Joining us today for a brief Q&A is Jason Matthews, author of the espionage thriller Red Sparrow. If you missed my review last week, then take a moment to check it out after the Q&A (you'll find a link below).
Q. Good morning, Jason, and thanks for stopping by. I know one of the first things that struck me about Red Sparrow was the inclusion of food. Unless it's a scene where a dinner party is about to be ambushed, or where a character is about to be poisoned, you rarely see heroes stop to eat in most thrillers. Where did you come up with the inspiration to so thoroughly incorporate food into the story?
The three S’s: Spying; Sex; and Sauces. I just thought inserting food would be a distinctive and fun addition in a serious spy story. I’ve also read and admired novels in which meals and food are minutely described. I purposely made the recipes elliptical, more like clues than detailed instructions.
Q. How did you come to choose the recipes for each chapter? Did you seek out recipes to match the story, or did you already have the dishes in mind while writing each chapter?
The choice of recipes is pretty much random, in some cases they might match the story line (beet soup in Moscow, Greek food in Athens) but mostly I slipped in food when I thought it would be interesting (Gable eating and talking at the same time.)
Q. Through your career experience in the CIA, you must be quite an expert in quickly assessing the people you observe. Do you think what people choose to eat says a lot about their character? Is it really true, that “you are what you eat?"
Definitely agree. What people eat, how they eat, how they use their knife and fork, how they hold their liquor, all can be indicators of character, motivations, or vulnerabilities. Intelligence officers do a lot of their work--spotting, assessing, recruiting--over lunch or dinner.
Q. If we can talk quickly about something (or, rather, someone) else who struck me as a reader, let's talk Dominika for a moment. As a male author, did you find it difficult to write Dominika? How did you ensure that she was as true-to-life as possible?
Other authors have mentioned that some characters in their books actually grow and evolve as they write through to the end. That’s what happened to me and Dominika. As she grew and became more complex, I saw that she was a compelling personality and had to become the principal character. She is Russian, she’s a spy: I could write about that. I tried to make her a true-to-life female character.
Q. No spoilers, but I do have to ask - is the story of Nate and Dominika over? Will we get to learn what happens to them in the future?
I always intended to continue the story (I hope the ending of Red Sparrow screams sequel!) I’m now working on a second book: more moles, more operations, more surveillance. They all face a lot of challenges.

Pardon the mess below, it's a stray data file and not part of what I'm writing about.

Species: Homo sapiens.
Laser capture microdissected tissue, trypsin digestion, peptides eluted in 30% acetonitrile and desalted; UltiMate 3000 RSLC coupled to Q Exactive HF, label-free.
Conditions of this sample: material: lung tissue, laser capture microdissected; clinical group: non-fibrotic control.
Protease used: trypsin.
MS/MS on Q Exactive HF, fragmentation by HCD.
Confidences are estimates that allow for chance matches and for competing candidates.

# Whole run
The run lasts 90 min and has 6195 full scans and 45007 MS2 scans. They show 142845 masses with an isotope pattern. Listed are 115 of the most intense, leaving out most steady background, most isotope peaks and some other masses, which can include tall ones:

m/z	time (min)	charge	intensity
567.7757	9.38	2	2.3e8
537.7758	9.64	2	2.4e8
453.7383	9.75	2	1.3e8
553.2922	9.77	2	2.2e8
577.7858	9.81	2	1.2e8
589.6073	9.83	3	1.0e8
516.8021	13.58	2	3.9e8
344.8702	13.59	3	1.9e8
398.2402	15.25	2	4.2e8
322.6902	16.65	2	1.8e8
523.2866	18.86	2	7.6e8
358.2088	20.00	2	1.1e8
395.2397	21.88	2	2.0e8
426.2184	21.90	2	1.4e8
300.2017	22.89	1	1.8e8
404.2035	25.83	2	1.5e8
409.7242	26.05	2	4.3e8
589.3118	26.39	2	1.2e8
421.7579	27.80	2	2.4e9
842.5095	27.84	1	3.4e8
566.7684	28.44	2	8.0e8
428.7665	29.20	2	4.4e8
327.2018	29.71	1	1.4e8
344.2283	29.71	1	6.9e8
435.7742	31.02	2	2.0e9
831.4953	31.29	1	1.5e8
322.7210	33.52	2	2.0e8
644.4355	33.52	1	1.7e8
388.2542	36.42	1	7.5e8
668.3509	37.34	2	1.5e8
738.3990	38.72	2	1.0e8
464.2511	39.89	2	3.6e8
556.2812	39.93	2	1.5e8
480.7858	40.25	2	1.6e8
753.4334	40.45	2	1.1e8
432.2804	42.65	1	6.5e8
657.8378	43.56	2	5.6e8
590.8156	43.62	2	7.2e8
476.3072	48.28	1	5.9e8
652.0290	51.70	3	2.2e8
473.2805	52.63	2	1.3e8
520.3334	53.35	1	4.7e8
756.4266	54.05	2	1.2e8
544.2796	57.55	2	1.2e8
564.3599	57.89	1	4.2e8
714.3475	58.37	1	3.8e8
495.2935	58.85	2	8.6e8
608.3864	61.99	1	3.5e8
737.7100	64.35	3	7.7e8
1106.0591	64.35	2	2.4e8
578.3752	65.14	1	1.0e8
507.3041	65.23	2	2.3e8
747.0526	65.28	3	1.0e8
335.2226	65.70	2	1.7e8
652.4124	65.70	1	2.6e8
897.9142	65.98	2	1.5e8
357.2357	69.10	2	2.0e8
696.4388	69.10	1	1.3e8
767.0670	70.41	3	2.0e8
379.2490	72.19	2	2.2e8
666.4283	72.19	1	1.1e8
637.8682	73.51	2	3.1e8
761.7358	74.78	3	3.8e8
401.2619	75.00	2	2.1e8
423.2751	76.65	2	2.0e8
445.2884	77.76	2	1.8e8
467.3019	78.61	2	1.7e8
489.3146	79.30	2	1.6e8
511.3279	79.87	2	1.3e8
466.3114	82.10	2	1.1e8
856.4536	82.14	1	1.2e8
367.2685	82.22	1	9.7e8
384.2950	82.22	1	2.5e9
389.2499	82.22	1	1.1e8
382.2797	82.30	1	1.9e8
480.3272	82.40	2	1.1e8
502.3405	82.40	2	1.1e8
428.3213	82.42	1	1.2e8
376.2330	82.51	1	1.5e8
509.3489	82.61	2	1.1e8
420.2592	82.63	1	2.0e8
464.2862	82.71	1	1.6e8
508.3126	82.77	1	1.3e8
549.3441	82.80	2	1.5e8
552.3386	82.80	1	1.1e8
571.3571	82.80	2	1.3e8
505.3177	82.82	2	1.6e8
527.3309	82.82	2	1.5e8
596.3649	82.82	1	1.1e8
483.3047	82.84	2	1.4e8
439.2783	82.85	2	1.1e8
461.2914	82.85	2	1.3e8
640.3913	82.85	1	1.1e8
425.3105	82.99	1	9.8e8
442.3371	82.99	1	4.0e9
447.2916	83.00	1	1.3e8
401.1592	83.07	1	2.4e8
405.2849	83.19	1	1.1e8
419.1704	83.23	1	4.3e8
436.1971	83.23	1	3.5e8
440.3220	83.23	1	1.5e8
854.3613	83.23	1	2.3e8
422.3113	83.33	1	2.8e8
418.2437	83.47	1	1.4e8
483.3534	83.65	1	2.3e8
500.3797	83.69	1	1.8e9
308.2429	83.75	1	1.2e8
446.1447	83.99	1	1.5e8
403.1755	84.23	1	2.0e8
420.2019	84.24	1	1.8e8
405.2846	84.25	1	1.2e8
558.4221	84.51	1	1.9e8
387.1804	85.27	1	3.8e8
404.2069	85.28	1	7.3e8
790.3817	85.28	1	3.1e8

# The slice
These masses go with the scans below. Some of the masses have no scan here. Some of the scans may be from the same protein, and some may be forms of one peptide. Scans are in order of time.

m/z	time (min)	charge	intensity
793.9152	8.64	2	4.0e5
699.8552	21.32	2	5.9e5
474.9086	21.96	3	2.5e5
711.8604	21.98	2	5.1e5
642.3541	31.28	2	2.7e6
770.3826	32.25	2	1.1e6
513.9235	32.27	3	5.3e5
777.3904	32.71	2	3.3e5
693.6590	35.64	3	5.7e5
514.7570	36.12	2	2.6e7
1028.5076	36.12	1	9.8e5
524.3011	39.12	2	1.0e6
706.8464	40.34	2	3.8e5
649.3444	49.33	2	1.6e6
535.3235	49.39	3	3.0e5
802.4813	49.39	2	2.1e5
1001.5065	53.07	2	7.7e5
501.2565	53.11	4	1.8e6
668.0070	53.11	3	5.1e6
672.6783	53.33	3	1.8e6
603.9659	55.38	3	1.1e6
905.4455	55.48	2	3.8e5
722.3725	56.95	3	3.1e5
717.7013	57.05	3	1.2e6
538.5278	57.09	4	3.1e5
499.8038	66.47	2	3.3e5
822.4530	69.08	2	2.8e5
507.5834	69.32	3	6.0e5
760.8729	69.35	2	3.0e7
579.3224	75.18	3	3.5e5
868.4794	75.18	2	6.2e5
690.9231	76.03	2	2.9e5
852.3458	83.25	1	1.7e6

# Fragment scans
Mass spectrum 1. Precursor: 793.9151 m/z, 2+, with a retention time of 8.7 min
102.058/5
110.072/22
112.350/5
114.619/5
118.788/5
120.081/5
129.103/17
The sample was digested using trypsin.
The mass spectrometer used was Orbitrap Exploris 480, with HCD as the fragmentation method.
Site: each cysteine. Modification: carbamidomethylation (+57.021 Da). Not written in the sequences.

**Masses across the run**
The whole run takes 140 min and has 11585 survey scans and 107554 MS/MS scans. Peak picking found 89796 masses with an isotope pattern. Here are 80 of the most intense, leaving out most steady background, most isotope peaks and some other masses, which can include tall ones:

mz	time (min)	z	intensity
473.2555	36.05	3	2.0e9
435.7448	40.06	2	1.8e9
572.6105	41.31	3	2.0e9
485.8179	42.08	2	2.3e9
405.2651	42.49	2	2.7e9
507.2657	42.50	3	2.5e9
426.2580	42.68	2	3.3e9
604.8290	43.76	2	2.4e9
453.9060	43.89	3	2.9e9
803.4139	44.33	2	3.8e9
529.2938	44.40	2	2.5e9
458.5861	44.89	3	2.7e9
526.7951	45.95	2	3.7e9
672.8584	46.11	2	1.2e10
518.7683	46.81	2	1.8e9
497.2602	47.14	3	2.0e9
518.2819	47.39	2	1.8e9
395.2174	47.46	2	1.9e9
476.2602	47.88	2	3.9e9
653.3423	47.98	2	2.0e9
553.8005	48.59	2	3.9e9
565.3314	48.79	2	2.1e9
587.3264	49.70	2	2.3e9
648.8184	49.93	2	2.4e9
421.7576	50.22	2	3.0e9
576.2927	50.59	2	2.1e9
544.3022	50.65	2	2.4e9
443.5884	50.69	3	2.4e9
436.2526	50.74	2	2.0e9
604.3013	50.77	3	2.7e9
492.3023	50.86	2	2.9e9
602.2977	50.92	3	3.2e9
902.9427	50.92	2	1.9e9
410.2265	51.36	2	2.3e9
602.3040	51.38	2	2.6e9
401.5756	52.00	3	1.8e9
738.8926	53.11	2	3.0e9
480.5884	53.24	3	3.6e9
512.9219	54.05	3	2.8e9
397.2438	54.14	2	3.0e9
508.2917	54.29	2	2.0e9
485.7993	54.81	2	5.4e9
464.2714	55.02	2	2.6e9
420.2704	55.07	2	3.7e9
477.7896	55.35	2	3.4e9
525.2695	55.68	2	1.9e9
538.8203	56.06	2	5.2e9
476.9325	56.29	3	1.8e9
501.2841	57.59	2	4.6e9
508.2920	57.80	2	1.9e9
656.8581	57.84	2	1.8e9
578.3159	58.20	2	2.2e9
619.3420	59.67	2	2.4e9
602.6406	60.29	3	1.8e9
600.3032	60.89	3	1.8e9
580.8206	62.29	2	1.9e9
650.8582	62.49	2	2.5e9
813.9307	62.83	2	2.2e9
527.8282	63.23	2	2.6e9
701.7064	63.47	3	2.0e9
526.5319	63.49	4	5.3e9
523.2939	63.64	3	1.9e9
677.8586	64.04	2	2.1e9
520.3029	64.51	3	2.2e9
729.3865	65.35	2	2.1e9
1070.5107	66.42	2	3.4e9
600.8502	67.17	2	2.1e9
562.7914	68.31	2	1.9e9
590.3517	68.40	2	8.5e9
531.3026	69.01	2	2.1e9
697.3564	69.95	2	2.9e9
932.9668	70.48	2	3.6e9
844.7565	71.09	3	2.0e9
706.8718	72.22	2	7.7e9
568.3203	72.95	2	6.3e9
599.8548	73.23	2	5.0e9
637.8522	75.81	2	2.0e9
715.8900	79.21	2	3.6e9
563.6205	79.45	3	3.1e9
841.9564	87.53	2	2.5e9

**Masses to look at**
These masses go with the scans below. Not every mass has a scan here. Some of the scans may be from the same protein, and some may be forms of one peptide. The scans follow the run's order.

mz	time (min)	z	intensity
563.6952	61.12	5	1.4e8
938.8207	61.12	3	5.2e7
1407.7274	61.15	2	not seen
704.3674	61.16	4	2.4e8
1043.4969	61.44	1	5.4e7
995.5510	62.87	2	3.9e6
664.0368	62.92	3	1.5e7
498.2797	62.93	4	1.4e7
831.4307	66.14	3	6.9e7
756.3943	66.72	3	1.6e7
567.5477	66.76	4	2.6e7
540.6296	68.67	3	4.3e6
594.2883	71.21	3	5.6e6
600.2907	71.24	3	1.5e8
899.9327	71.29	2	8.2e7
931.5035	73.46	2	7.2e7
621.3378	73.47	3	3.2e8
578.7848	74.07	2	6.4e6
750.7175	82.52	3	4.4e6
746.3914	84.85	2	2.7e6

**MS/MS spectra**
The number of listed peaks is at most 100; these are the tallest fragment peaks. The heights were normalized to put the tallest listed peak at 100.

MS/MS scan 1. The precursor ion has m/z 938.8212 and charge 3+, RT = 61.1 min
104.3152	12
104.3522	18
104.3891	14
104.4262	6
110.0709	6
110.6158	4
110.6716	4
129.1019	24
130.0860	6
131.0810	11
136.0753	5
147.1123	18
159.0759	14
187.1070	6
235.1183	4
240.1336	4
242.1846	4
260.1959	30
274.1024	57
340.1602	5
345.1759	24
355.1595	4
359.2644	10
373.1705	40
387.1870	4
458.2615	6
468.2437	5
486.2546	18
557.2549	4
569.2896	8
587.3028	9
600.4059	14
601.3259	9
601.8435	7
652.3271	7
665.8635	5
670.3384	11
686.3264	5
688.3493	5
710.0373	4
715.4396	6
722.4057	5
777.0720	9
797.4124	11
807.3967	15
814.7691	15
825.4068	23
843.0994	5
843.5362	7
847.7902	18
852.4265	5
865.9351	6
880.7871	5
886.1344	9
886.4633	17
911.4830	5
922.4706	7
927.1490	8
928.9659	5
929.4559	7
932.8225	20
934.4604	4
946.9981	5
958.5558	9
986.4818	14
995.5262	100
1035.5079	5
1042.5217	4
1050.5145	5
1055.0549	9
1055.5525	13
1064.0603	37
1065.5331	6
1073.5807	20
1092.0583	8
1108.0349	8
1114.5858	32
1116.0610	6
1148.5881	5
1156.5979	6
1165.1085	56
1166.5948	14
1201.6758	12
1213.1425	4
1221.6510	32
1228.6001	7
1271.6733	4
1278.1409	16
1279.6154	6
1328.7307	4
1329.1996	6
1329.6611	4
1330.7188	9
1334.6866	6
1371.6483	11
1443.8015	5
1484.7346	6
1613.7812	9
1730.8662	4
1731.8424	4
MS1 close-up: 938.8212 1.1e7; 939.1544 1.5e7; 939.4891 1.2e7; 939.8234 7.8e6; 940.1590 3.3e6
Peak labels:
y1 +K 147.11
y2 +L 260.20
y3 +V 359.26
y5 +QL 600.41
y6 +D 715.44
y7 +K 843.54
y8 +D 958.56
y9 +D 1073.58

That is does! Thanks for joining us today, Jason.
For those of you who missed it, you can check out my review HERE.
Red Sparrow by Jason Matthews
Pub. Date: June 4, 2013
IN THE GRAND SPY-TALE TRADITION OF JOHN LE CARRÉ…comes this shocking debut thriller written with insider detail known only to a veteran CIA officer.
In present-day Russia, ruled by blue-eyed, unblinking President Vladimir Putin, Russian intelligence officer Dominika Egorova struggles to survive in the post-Soviet intelligence jungle. Ordered against her will to become a “Sparrow,” a trained seductress, Dominika is assigned to operate against Nathaniel Nash, a young CIA officer who handles the Agency’s most important Russian mole.
Spies have long relied on the “honey trap,” whereby vulnerable men and women are intimately compromised. Dominika learns these techniques of “sexpionage” in Russia’s secret “Sparrow School,” hidden outside of Moscow. As the action careens between Russia, Finland, Greece, Italy, and the United States, Dominika and Nate soon collide in a duel of wills, tradecraft, and—inevitably—forbidden passion that threatens not just their lives but those of others as well. As secret allegiances are made and broken, Dominika and Nate’s game reaches a deadly crossroads. Soon one of them begins a dangerous double existence in a life-and-death operation that consumes intelligence agencies from Moscow to Washington, DC.
Page by page, veteran CIA officer Jason Matthews’s Red Sparrow delights and terrifies and fascinates, all while delivering an unforgettable cast, from a sadistic Spetsnaz “mechanic” who carries out Putin’s murderous schemes to the weary CIA Station Chief who resists Washington “cake-eaters” to MARBLE, the priceless Russian mole. Packed with insider detail and written with brio, this tour-de-force novel brims with Matthews’s life experience, including his knowledge of espionage, counterintelligence, surveillance tradecraft, spy recruitment, cyber-warfare, the Russian use of “spy dust,” and covert communications. Brilliantly composed and elegantly constructed, Red Sparrow is a masterful spy tale lifted from the dossiers of intelligence agencies on both sides of the Atlantic. Authentic, tense, and entertaining, this novel introduces Jason Matthews as a major new American talent.